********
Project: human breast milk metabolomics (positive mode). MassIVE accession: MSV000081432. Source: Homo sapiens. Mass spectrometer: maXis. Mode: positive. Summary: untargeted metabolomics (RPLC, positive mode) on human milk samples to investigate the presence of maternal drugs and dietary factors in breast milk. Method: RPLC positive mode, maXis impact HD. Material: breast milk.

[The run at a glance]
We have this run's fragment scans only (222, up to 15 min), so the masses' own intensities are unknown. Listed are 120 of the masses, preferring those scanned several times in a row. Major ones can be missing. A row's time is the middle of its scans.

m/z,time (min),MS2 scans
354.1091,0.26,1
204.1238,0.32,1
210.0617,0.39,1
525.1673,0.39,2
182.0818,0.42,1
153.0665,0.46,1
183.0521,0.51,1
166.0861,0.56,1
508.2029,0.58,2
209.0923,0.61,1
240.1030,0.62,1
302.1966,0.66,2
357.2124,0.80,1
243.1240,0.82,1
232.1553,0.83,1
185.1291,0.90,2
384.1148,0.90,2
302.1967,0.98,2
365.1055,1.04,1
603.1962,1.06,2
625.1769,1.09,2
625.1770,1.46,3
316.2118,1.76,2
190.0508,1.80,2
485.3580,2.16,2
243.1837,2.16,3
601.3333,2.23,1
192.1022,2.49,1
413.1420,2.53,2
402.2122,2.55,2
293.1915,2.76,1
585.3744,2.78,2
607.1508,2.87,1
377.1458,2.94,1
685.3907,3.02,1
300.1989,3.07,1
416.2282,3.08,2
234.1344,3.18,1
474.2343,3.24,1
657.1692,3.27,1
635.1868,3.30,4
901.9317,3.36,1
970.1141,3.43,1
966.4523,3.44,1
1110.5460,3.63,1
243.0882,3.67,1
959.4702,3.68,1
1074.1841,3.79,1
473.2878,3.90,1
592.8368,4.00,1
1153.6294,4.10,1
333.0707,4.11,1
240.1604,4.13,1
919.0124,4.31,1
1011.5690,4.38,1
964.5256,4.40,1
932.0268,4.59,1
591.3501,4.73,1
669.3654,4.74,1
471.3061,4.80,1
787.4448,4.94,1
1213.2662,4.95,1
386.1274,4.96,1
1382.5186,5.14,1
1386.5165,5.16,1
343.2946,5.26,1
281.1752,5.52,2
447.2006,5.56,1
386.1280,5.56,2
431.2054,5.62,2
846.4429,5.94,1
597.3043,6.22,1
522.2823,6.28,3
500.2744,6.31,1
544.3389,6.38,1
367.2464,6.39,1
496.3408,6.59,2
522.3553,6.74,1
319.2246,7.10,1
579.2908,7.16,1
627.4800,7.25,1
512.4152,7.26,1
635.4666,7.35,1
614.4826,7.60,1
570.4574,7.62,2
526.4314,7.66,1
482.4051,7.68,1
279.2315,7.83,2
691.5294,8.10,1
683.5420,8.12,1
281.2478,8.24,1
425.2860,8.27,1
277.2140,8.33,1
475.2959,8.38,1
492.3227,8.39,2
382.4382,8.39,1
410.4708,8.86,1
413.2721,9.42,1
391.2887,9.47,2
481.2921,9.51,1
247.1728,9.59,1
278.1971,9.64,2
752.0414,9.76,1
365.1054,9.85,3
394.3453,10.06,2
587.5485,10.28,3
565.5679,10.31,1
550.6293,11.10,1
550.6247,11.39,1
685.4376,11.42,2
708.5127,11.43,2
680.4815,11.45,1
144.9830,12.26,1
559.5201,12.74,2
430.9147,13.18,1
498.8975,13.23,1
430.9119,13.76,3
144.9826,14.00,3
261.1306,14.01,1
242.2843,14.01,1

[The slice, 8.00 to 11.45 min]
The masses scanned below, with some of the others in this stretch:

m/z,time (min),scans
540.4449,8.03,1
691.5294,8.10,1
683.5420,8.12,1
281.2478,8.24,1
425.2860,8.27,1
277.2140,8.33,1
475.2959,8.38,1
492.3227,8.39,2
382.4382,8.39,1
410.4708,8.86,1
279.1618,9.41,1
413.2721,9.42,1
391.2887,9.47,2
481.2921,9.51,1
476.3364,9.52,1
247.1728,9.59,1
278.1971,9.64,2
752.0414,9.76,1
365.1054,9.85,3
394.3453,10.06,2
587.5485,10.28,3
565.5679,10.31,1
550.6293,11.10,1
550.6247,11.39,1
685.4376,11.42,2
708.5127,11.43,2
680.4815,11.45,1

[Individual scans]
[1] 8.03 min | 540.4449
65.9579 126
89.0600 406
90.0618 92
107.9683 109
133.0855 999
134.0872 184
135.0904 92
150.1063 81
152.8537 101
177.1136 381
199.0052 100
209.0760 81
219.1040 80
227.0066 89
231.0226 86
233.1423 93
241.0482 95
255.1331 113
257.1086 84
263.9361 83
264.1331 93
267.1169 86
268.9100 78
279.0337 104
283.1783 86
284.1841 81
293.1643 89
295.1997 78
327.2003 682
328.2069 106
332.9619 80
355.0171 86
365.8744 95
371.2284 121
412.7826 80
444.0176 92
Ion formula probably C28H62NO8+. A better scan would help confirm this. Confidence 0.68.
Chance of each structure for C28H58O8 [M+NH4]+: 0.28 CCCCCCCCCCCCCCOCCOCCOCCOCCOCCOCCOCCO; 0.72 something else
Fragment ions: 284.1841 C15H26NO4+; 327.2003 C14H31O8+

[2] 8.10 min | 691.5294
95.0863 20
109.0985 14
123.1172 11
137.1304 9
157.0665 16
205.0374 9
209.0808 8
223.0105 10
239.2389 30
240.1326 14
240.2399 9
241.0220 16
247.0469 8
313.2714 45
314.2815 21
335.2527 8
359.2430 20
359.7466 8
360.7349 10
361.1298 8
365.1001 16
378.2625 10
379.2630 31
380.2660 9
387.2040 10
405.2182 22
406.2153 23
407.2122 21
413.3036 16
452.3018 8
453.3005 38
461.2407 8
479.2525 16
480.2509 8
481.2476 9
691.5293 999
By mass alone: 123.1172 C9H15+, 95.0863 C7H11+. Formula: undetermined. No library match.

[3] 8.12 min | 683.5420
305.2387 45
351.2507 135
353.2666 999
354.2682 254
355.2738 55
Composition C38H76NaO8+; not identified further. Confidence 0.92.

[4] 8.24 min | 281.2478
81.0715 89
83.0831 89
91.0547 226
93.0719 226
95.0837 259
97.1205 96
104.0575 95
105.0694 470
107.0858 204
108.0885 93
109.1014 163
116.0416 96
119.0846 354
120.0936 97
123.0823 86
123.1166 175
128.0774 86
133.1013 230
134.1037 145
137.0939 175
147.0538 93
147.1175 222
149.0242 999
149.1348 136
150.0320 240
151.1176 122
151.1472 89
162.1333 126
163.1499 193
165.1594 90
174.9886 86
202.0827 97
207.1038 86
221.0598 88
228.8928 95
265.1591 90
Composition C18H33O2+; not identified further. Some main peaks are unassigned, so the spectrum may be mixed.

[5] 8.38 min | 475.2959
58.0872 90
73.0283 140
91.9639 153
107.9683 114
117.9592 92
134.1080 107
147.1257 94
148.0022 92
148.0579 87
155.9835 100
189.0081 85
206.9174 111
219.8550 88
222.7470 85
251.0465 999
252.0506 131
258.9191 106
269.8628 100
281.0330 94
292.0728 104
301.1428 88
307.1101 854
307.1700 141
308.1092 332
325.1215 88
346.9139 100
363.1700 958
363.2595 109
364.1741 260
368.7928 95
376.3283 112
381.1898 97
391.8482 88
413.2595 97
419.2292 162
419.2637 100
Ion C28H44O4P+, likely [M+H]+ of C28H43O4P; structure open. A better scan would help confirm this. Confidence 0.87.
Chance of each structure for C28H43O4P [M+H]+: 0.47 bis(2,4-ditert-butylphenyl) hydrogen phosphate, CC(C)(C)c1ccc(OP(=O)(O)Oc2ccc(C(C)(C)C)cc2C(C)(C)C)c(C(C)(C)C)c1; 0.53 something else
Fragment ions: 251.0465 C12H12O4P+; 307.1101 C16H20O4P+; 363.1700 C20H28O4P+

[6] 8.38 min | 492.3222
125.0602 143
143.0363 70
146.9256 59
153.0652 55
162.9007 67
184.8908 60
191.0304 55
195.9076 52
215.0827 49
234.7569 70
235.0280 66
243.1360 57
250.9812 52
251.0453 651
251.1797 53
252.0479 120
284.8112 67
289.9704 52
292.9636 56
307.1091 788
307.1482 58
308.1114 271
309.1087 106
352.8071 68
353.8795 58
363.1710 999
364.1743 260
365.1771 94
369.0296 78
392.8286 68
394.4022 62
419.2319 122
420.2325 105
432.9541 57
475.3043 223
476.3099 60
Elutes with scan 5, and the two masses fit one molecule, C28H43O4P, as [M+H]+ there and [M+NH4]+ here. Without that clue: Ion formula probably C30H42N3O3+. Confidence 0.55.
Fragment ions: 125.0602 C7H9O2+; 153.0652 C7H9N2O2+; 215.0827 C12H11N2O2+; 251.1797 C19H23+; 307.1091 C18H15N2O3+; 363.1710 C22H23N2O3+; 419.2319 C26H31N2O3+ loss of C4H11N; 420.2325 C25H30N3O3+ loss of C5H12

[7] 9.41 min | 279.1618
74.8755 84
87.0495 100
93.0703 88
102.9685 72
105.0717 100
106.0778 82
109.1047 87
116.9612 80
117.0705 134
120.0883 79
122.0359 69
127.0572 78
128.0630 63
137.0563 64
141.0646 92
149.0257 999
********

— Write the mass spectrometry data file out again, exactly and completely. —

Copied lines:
Project: human breast milk metabolomics (positive mode). MassIVE accession: MSV000081432. Source: Homo sapiens. Mass spectrometer: maXis. Mode: positive. Summary: untargeted metabolomics (RPLC, positive mode) on human milk samples to investigate the presence of maternal drugs and dietary factors in breast milk. Method: RPLC positive mode, maXis impact HD. Material: breast milk.

[The run at a glance]
We have this run's fragment scans only (222, up to 15 min), so the masses' own intensities are unknown. Listed are 120 of the masses, preferring those scanned several times in a row. Major ones can be missing. A row's time is the middle of its scans.

m/z,time (min),MS2 scans
354.1091,0.26,1
204.1238,0.32,1
210.0617,0.39,1
525.1673,0.39,2
182.0818,0.42,1
153.0665,0.46,1
183.0521,0.51,1
166.0861,0.56,1
508.2029,0.58,2
209.0923,0.61,1
240.1030,0.62,1
302.1966,0.66,2
357.2124,0.80,1
243.1240,0.82,1
232.1553,0.83,1
185.1291,0.90,2
384.1148,0.90,2
302.1967,0.98,2
365.1055,1.04,1
603.1962,1.06,2
625.1769,1.09,2
625.1770,1.46,3
316.2118,1.76,2
190.0508,1.80,2
485.3580,2.16,2
243.1837,2.16,3
601.3333,2.23,1
192.1022,2.49,1
413.1420,2.53,2
402.2122,2.55,2
293.1915,2.76,1
585.3744,2.78,2
607.1508,2.87,1
377.1458,2.94,1
685.3907,3.02,1
300.1989,3.07,1
416.2282,3.08,2
234.1344,3.18,1
474.2343,3.24,1
657.1692,3.27,1
635.1868,3.30,4
901.9317,3.36,1
970.1141,3.43,1
966.4523,3.44,1
1110.5460,3.63,1
243.0882,3.67,1
959.4702,3.68,1
1074.1841,3.79,1
473.2878,3.90,1
592.8368,4.00,1
1153.6294,4.10,1
333.0707,4.11,1
240.1604,4.13,1
919.0124,4.31,1
1011.5690,4.38,1
964.5256,4.40,1
932.0268,4.59,1
591.3501,4.73,1
669.3654,4.74,1
471.3061,4.80,1
787.4448,4.94,1
1213.2662,4.95,1
386.1274,4.96,1
1382.5186,5.14,1
1386.5165,5.16,1
343.2946,5.26,1
281.1752,5.52,2
447.2006,5.56,1
386.1280,5.56,2
431.2054,5.62,2
846.4429,5.94,1
597.3043,6.22,1
522.2823,6.28,3
500.2744,6.31,1
544.3389,6.38,1
367.2464,6.39,1
496.3408,6.59,2
522.3553,6.74,1
319.2246,7.10,1
579.2908,7.16,1
627.4800,7.25,1
512.4152,7.26,1
635.4666,7.35,1
614.4826,7.60,1
570.4574,7.62,2
526.4314,7.66,1
482.4051,7.68,1
279.2315,7.83,2
691.5294,8.10,1
683.5420,8.12,1
281.2478,8.24,1
425.2860,8.27,1
277.2140,8.33,1
475.2959,8.38,1
492.3227,8.39,2
382.4382,8.39,1
410.4708,8.86,1
413.2721,9.42,1
391.2887,9.47,2
481.2921,9.51,1
247.1728,9.59,1
278.1971,9.64,2
752.0414,9.76,1
365.1054,9.85,3
394.3453,10.06,2
587.5485,10.28,3
565.5679,10.31,1
550.6293,11.10,1
550.6247,11.39,1
685.4376,11.42,2
708.5127,11.43,2
680.4815,11.45,1
144.9830,12.26,1
559.5201,12.74,2
430.9147,13.18,1
498.8975,13.23,1
430.9119,13.76,3
144.9826,14.00,3
261.1306,14.01,1
242.2843,14.01,1

[The slice, 8.00 to 11.45 min]
The masses scanned below, with some of the others in this stretch:

m/z,time (min),scans
540.4449,8.03,1
691.5294,8.10,1
683.5420,8.12,1
281.2478,8.24,1
425.2860,8.27,1
277.2140,8.33,1
475.2959,8.38,1
492.3227,8.39,2
382.4382,8.39,1
410.4708,8.86,1
279.1618,9.41,1
413.2721,9.42,1
391.2887,9.47,2
481.2921,9.51,1
476.3364,9.52,1
247.1728,9.59,1
278.1971,9.64,2
752.0414,9.76,1
365.1054,9.85,3
394.3453,10.06,2
587.5485,10.28,3
565.5679,10.31,1
550.6293,11.10,1
550.6247,11.39,1
685.4376,11.42,2
708.5127,11.43,2
680.4815,11.45,1

[Individual scans]
[1] 8.03 min | 540.4449
65.9579 126
89.0600 406
90.0618 92
107.9683 109
133.0855 999
134.0872 184
135.0904 92
150.1063 81
152.8537 101
177.1136 381
199.0052 100
209.0760 81
219.1040 80
227.0066 89
231.0226 86
233.1423 93
241.0482 95
255.1331 113
257.1086 84
263.9361 83
264.1331 93
267.1169 86
268.9100 78
279.0337 104
283.1783 86
284.1841 81
293.1643 89
295.1997 78
327.2003 682
328.2069 106
332.9619 80
355.0171 86
365.8744 95
371.2284 121
412.7826 80
444.0176 92
Ion formula probably C28H62NO8+. A better scan would help confirm this. Confidence 0.68.
Chance of each structure for C28H58O8 [M+NH4]+: 0.28 CCCCCCCCCCCCCCOCCOCCOCCOCCOCCOCCOCCO; 0.72 something else
Fragment ions: 284.1841 C15H26NO4+; 327.2003 C14H31O8+

[2] 8.10 min | 691.5294
95.0863 20
109.0985 14
123.1172 11
137.1304 9
157.0665 16
205.0374 9
209.0808 8
223.0105 10
239.2389 30
240.1326 14
240.2399 9
241.0220 16
247.0469 8
313.2714 45
314.2815 21
335.2527 8
359.2430 20
359.7466 8
360.7349 10
361.1298 8
365.1001 16
378.2625 10
379.2630 31
380.2660 9
387.2040 10
405.2182 22
406.2153 23
407.2122 21
413.3036 16
452.3018 8
453.3005 38
461.2407 8
479.2525 16
480.2509 8
481.2476 9
691.5293 999
By mass alone: 123.1172 C9H15+, 95.0863 C7H11+. Formula: undetermined. No library match.

[3] 8.12 min | 683.5420
305.2387 45
351.2507 135
353.2666 999
354.2682 254
355.2738 55
Composition C38H76NaO8+; not identified further. Confidence 0.92.

[4] 8.24 min | 281.2478
81.0715 89
83.0831 89
91.0547 226
93.0719 226
95.0837 259
97.1205 96
104.0575 95
105.0694 470
107.0858 204
108.0885 93
109.1014 163
116.0416 96
119.0846 354
120.0936 97
123.0823 86
123.1166 175
128.0774 86
133.1013 230
134.1037 145
137.0939 175
147.0538 93
147.1175 222
149.0242 999
149.1348 136
150.0320 240
151.1176 122
151.1472 89
162.1333 126
163.1499 193
165.1594 90
174.9886 86
202.0827 97
207.1038 86
221.0598 88
228.8928 95
265.1591 90
Composition C18H33O2+; not identified further. Some main peaks are unassigned, so the spectrum may be mixed.

[5] 8.38 min | 475.2959
58.0872 90
73.0283 140
91.9639 153
107.9683 114
117.9592 92
134.1080 107
147.1257 94
148.0022 92
148.0579 87
155.9835 100
189.0081 85
206.9174 111
219.8550 88
222.7470 85
251.0465 999
252.0506 131
258.9191 106
269.8628 100
281.0330 94
292.0728 104
301.1428 88
307.1101 854
307.1700 141
308.1092 332
325.1215 88
346.9139 100
363.1700 958
363.2595 109
364.1741 260
368.7928 95
376.3283 112
381.1898 97
391.8482 88
413.2595 97
419.2292 162
419.2637 100
Ion C28H44O4P+, likely [M+H]+ of C28H43O4P; structure open. A better scan would help confirm this. Confidence 0.87.
Chance of each structure for C28H43O4P [M+H]+: 0.47 bis(2,4-ditert-butylphenyl) hydrogen phosphate, CC(C)(C)c1ccc(OP(=O)(O)Oc2ccc(C(C)(C)C)cc2C(C)(C)C)c(C(C)(C)C)c1; 0.53 something else
Fragment ions: 251.0465 C12H12O4P+; 307.1101 C16H20O4P+; 363.1700 C20H28O4P+

[6] 8.38 min | 492.3222
125.0602 143
143.0363 70
146.9256 59
153.0652 55
162.9007 67
184.8908 60
191.0304 55
195.9076 52
215.0827 49
234.7569 70
235.0280 66
243.1360 57
250.9812 52
251.0453 651
251.1797 53
252.0479 120
284.8112 67
289.9704 52
292.9636 56
307.1091 788
307.1482 58
308.1114 271
309.1087 106
352.8071 68
353.8795 58
363.1710 999
364.1743 260
365.1771 94
369.0296 78
392.8286 68
394.4022 62
419.2319 122
420.2325 105
432.9541 57
475.3043 223
476.3099 60
Elutes with scan 5, and the two masses fit one molecule, C28H43O4P, as [M+H]+ there and [M+NH4]+ here. Without that clue: Ion formula probably C30H42N3O3+. Confidence 0.55.
Fragment ions: 125.0602 C7H9O2+; 153.0652 C7H9N2O2+; 215.0827 C12H11N2O2+; 251.1797 C19H23+; 307.1091 C18H15N2O3+; 363.1710 C22H23N2O3+; 419.2319 C26H31N2O3+ loss of C4H11N; 420.2325 C25H30N3O3+ loss of C5H12

[7] 9.41 min | 279.1618
74.8755 84
87.0495 100
93.0703 88
102.9685 72
105.0717 100
106.0778 82
109.1047 87
116.9612 80
117.0705 134
120.0883 79
122.0359 69
127.0572 78
128.0630 63
137.0563 64
141.0646 92
149.0257 999